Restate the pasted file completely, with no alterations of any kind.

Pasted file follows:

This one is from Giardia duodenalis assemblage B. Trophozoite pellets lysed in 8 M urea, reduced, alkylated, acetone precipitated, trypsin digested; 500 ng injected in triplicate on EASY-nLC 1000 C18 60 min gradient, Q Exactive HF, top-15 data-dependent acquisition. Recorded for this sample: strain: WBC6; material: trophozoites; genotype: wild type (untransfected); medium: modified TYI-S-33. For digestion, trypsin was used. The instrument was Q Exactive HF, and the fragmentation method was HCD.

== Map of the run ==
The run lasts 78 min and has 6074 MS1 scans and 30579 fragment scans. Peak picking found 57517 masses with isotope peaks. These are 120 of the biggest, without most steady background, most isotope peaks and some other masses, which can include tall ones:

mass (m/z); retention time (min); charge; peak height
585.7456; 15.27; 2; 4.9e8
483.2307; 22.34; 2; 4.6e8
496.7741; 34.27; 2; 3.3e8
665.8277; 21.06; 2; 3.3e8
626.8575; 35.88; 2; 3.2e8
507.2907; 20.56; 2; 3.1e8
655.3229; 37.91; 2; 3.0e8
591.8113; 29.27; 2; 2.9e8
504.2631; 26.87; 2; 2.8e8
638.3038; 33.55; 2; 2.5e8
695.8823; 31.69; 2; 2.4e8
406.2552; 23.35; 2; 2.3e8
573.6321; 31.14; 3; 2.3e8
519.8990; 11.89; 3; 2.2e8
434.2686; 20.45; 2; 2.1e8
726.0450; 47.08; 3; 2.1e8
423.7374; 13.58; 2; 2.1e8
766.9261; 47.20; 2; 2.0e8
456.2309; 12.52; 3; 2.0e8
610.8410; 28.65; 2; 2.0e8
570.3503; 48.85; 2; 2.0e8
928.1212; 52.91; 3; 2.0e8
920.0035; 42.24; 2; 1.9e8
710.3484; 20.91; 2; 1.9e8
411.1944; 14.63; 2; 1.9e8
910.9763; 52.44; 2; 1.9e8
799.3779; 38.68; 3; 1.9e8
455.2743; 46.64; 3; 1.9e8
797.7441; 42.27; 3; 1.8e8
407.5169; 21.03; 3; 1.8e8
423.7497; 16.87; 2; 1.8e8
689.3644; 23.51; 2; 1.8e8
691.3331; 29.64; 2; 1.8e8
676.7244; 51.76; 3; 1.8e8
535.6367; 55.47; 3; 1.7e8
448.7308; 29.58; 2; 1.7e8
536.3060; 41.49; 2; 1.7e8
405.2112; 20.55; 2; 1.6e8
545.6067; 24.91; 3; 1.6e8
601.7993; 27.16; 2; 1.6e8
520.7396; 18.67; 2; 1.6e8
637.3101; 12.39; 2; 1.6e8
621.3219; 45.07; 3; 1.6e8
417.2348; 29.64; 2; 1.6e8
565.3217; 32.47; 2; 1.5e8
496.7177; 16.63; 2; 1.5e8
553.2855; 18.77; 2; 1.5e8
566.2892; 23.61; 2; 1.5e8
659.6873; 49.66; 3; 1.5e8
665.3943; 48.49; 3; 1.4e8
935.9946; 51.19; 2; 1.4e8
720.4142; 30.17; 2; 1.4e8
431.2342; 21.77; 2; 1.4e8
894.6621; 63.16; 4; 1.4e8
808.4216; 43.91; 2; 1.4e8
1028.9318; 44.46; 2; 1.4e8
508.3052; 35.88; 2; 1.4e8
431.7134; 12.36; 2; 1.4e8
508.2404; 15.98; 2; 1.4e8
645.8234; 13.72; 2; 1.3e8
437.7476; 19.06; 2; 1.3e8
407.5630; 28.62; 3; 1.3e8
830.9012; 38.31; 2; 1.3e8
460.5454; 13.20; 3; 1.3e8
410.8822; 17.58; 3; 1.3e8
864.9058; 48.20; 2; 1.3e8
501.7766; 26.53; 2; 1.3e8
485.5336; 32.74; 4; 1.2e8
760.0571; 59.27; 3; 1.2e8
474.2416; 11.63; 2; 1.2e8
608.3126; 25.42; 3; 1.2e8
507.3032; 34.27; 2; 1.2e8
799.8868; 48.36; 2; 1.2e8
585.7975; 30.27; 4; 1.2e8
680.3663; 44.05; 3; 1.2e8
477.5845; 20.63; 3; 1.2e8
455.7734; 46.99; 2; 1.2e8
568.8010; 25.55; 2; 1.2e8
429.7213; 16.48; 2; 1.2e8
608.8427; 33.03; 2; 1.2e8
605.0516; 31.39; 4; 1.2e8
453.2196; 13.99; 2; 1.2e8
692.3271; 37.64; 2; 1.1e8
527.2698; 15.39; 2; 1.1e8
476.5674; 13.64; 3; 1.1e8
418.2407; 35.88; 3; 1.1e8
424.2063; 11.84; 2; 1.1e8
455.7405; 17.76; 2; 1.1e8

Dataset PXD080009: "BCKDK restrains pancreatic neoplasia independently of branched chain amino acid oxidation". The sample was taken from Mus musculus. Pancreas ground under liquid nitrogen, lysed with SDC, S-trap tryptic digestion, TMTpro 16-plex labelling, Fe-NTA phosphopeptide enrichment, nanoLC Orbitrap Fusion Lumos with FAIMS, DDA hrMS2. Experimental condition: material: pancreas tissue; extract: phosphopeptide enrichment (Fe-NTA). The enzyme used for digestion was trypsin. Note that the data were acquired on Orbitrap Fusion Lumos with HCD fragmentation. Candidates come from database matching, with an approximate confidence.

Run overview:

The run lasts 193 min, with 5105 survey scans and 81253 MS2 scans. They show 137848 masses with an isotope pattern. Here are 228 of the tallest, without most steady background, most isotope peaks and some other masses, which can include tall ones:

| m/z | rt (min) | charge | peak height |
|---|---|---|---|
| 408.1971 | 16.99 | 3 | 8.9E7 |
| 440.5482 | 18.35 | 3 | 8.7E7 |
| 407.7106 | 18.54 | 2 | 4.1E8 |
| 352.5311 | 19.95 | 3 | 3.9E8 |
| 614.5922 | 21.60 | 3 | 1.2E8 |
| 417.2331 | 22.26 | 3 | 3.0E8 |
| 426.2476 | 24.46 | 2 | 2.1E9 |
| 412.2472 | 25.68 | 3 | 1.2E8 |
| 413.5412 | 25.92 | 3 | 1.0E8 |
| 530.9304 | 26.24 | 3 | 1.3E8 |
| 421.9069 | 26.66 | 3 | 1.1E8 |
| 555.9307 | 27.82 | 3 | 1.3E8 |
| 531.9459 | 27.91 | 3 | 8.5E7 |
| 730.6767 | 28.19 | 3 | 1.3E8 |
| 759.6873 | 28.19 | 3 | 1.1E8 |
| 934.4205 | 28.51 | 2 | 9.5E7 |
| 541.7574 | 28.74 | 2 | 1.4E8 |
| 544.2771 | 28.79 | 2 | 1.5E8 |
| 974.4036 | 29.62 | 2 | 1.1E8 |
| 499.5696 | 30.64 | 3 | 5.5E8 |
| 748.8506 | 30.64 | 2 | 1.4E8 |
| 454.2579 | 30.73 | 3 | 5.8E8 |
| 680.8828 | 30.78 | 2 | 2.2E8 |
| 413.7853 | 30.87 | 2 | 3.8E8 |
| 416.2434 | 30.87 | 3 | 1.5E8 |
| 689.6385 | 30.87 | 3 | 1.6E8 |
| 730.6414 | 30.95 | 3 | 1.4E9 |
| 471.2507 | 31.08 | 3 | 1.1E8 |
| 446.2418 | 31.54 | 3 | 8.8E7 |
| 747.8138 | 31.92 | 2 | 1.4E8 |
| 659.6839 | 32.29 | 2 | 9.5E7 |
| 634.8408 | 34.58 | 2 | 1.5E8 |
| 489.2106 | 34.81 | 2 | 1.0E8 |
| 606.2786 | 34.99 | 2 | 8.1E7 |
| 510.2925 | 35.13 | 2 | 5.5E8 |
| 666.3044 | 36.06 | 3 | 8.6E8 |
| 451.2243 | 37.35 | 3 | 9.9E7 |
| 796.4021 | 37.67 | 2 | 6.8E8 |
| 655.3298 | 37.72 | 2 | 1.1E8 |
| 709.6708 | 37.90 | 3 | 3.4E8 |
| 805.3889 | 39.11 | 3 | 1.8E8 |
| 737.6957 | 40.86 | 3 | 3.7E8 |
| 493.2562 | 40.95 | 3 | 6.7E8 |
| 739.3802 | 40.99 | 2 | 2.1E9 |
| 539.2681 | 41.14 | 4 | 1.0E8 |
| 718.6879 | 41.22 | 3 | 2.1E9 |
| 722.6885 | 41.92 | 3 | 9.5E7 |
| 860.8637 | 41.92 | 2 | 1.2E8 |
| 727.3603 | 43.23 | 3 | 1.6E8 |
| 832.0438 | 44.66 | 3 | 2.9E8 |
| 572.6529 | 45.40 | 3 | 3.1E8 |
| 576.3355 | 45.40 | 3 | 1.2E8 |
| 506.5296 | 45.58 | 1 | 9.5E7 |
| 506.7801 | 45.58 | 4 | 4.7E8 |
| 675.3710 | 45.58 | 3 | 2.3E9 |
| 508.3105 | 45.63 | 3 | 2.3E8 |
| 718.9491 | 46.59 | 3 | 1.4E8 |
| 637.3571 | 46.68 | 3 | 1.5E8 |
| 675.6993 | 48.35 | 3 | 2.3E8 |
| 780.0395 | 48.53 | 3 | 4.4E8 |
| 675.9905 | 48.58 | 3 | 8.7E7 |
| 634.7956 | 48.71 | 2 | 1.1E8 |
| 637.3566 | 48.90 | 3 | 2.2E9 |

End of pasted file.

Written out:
This one is from Giardia duodenalis assemblage B. Trophozoite pellets lysed in 8 M urea, reduced, alkylated, acetone precipitated, trypsin digested; 500 ng injected in triplicate on EASY-nLC 1000 C18 60 min gradient, Q Exactive HF, top-15 data-dependent acquisition. Recorded for this sample: strain: WBC6; material: trophozoites; genotype: wild type (untransfected); medium: modified TYI-S-33. For digestion, trypsin was used. The instrument was Q Exactive HF, and the fragmentation method was HCD.

== Map of the run ==
The run lasts 78 min and has 6074 MS1 scans and 30579 fragment scans. Peak picking found 57517 masses with isotope peaks. These are 120 of the biggest, without most steady background, most isotope peaks and some other masses, which can include tall ones:

mass (m/z); retention time (min); charge; peak height
585.7456; 15.27; 2; 4.9e8
483.2307; 22.34; 2; 4.6e8
496.7741; 34.27; 2; 3.3e8
665.8277; 21.06; 2; 3.3e8
626.8575; 35.88; 2; 3.2e8
507.2907; 20.56; 2; 3.1e8
655.3229; 37.91; 2; 3.0e8
591.8113; 29.27; 2; 2.9e8
504.2631; 26.87; 2; 2.8e8
638.3038; 33.55; 2; 2.5e8
695.8823; 31.69; 2; 2.4e8
406.2552; 23.35; 2; 2.3e8
573.6321; 31.14; 3; 2.3e8
519.8990; 11.89; 3; 2.2e8
434.2686; 20.45; 2; 2.1e8
726.0450; 47.08; 3; 2.1e8
423.7374; 13.58; 2; 2.1e8
766.9261; 47.20; 2; 2.0e8
456.2309; 12.52; 3; 2.0e8
610.8410; 28.65; 2; 2.0e8
570.3503; 48.85; 2; 2.0e8
928.1212; 52.91; 3; 2.0e8
920.0035; 42.24; 2; 1.9e8
710.3484; 20.91; 2; 1.9e8
411.1944; 14.63; 2; 1.9e8
910.9763; 52.44; 2; 1.9e8
799.3779; 38.68; 3; 1.9e8
455.2743; 46.64; 3; 1.9e8
797.7441; 42.27; 3; 1.8e8
407.5169; 21.03; 3; 1.8e8
423.7497; 16.87; 2; 1.8e8
689.3644; 23.51; 2; 1.8e8
691.3331; 29.64; 2; 1.8e8
676.7244; 51.76; 3; 1.8e8
535.6367; 55.47; 3; 1.7e8
448.7308; 29.58; 2; 1.7e8
536.3060; 41.49; 2; 1.7e8
405.2112; 20.55; 2; 1.6e8
545.6067; 24.91; 3; 1.6e8
601.7993; 27.16; 2; 1.6e8
520.7396; 18.67; 2; 1.6e8
637.3101; 12.39; 2; 1.6e8
621.3219; 45.07; 3; 1.6e8
417.2348; 29.64; 2; 1.6e8
565.3217; 32.47; 2; 1.5e8
496.7177; 16.63; 2; 1.5e8
553.2855; 18.77; 2; 1.5e8
566.2892; 23.61; 2; 1.5e8
659.6873; 49.66; 3; 1.5e8
665.3943; 48.49; 3; 1.4e8
935.9946; 51.19; 2; 1.4e8
720.4142; 30.17; 2; 1.4e8
431.2342; 21.77; 2; 1.4e8
894.6621; 63.16; 4; 1.4e8
808.4216; 43.91; 2; 1.4e8
1028.9318; 44.46; 2; 1.4e8
508.3052; 35.88; 2; 1.4e8
431.7134; 12.36; 2; 1.4e8
508.2404; 15.98; 2; 1.4e8
645.8234; 13.72; 2; 1.3e8
437.7476; 19.06; 2; 1.3e8
407.5630; 28.62; 3; 1.3e8
830.9012; 38.31; 2; 1.3e8
460.5454; 13.20; 3; 1.3e8
410.8822; 17.58; 3; 1.3e8
864.9058; 48.20; 2; 1.3e8
501.7766; 26.53; 2; 1.3e8
485.5336; 32.74; 4; 1.2e8
760.0571; 59.27; 3; 1.2e8
474.2416; 11.63; 2; 1.2e8
608.3126; 25.42; 3; 1.2e8
507.3032; 34.27; 2; 1.2e8
799.8868; 48.36; 2; 1.2e8
585.7975; 30.27; 4; 1.2e8
680.3663; 44.05; 3; 1.2e8
477.5845; 20.63; 3; 1.2e8
455.7734; 46.99; 2; 1.2e8
568.8010; 25.55; 2; 1.2e8
429.7213; 16.48; 2; 1.2e8
608.8427; 33.03; 2; 1.2e8
605.0516; 31.39; 4; 1.2e8
453.2196; 13.99; 2; 1.2e8
692.3271; 37.64; 2; 1.1e8
527.2698; 15.39; 2; 1.1e8
476.5674; 13.64; 3; 1.1e8
418.2407; 35.88; 3; 1.1e8
424.2063; 11.84; 2; 1.1e8
455.7405; 17.76; 2; 1.1e8

Dataset PXD080009: "BCKDK restrains pancreatic neoplasia independently of branched chain amino acid oxidation". The sample was taken from Mus musculus. Pancreas ground under liquid nitrogen, lysed with SDC, S-trap tryptic digestion, TMTpro 16-plex labelling, Fe-NTA phosphopeptide enrichment, nanoLC Orbitrap Fusion Lumos with FAIMS, DDA hrMS2. Experimental condition: material: pancreas tissue; extract: phosphopeptide enrichment (Fe-NTA). The enzyme used for digestion was trypsin. Note that the data were acquired on Orbitrap Fusion Lumos with HCD fragmentation. Candidates come from database matching, with an approximate confidence.

Run overview:

The run lasts 193 min, with 5105 survey scans and 81253 MS2 scans. They show 137848 masses with an isotope pattern. Here are 228 of the tallest, without most steady background, most isotope peaks and some other masses, which can include tall ones:

| m/z | rt (min) | charge | peak height |
|---|---|---|---|
| 408.1971 | 16.99 | 3 | 8.9E7 |
| 440.5482 | 18.35 | 3 | 8.7E7 |
| 407.7106 | 18.54 | 2 | 4.1E8 |
| 352.5311 | 19.95 | 3 | 3.9E8 |
| 614.5922 | 21.60 | 3 | 1.2E8 |
| 417.2331 | 22.26 | 3 | 3.0E8 |
| 426.2476 | 24.46 | 2 | 2.1E9 |
| 412.2472 | 25.68 | 3 | 1.2E8 |
| 413.5412 | 25.92 | 3 | 1.0E8 |
| 530.9304 | 26.24 | 3 | 1.3E8 |
| 421.9069 | 26.66 | 3 | 1.1E8 |
| 555.9307 | 27.82 | 3 | 1.3E8 |
| 531.9459 | 27.91 | 3 | 8.5E7 |
| 730.6767 | 28.19 | 3 | 1.3E8 |
| 759.6873 | 28.19 | 3 | 1.1E8 |
| 934.4205 | 28.51 | 2 | 9.5E7 |
| 541.7574 | 28.74 | 2 | 1.4E8 |
| 544.2771 | 28.79 | 2 | 1.5E8 |
| 974.4036 | 29.62 | 2 | 1.1E8 |
| 499.5696 | 30.64 | 3 | 5.5E8 |
| 748.8506 | 30.64 | 2 | 1.4E8 |
| 454.2579 | 30.73 | 3 | 5.8E8 |
| 680.8828 | 30.78 | 2 | 2.2E8 |
| 413.7853 | 30.87 | 2 | 3.8E8 |
| 416.2434 | 30.87 | 3 | 1.5E8 |
| 689.6385 | 30.87 | 3 | 1.6E8 |
| 730.6414 | 30.95 | 3 | 1.4E9 |
| 471.2507 | 31.08 | 3 | 1.1E8 |
| 446.2418 | 31.54 | 3 | 8.8E7 |
| 747.8138 | 31.92 | 2 | 1.4E8 |
| 659.6839 | 32.29 | 2 | 9.5E7 |
| 634.8408 | 34.58 | 2 | 1.5E8 |
| 489.2106 | 34.81 | 2 | 1.0E8 |
| 606.2786 | 34.99 | 2 | 8.1E7 |
| 510.2925 | 35.13 | 2 | 5.5E8 |
| 666.3044 | 36.06 | 3 | 8.6E8 |
| 451.2243 | 37.35 | 3 | 9.9E7 |
| 796.4021 | 37.67 | 2 | 6.8E8 |
| 655.3298 | 37.72 | 2 | 1.1E8 |
| 709.6708 | 37.90 | 3 | 3.4E8 |
| 805.3889 | 39.11 | 3 | 1.8E8 |
| 737.6957 | 40.86 | 3 | 3.7E8 |
| 493.2562 | 40.95 | 3 | 6.7E8 |
| 739.3802 | 40.99 | 2 | 2.1E9 |
| 539.2681 | 41.14 | 4 | 1.0E8 |
| 718.6879 | 41.22 | 3 | 2.1E9 |
| 722.6885 | 41.92 | 3 | 9.5E7 |
| 860.8637 | 41.92 | 2 | 1.2E8 |
| 727.3603 | 43.23 | 3 | 1.6E8 |
| 832.0438 | 44.66 | 3 | 2.9E8 |
| 572.6529 | 45.40 | 3 | 3.1E8 |
| 576.3355 | 45.40 | 3 | 1.2E8 |
| 506.5296 | 45.58 | 1 | 9.5E7 |
| 506.7801 | 45.58 | 4 | 4.7E8 |
| 675.3710 | 45.58 | 3 | 2.3E9 |
| 508.3105 | 45.63 | 3 | 2.3E8 |
| 718.9491 | 46.59 | 3 | 1.4E8 |
| 637.3571 | 46.68 | 3 | 1.5E8 |
| 675.6993 | 48.35 | 3 | 2.3E8 |
| 780.0395 | 48.53 | 3 | 4.4E8 |
| 675.9905 | 48.58 | 3 | 8.7E7 |
| 634.7956 | 48.71 | 2 | 1.1E8 |
| 637.3566 | 48.90 | 3 | 2.2E9 |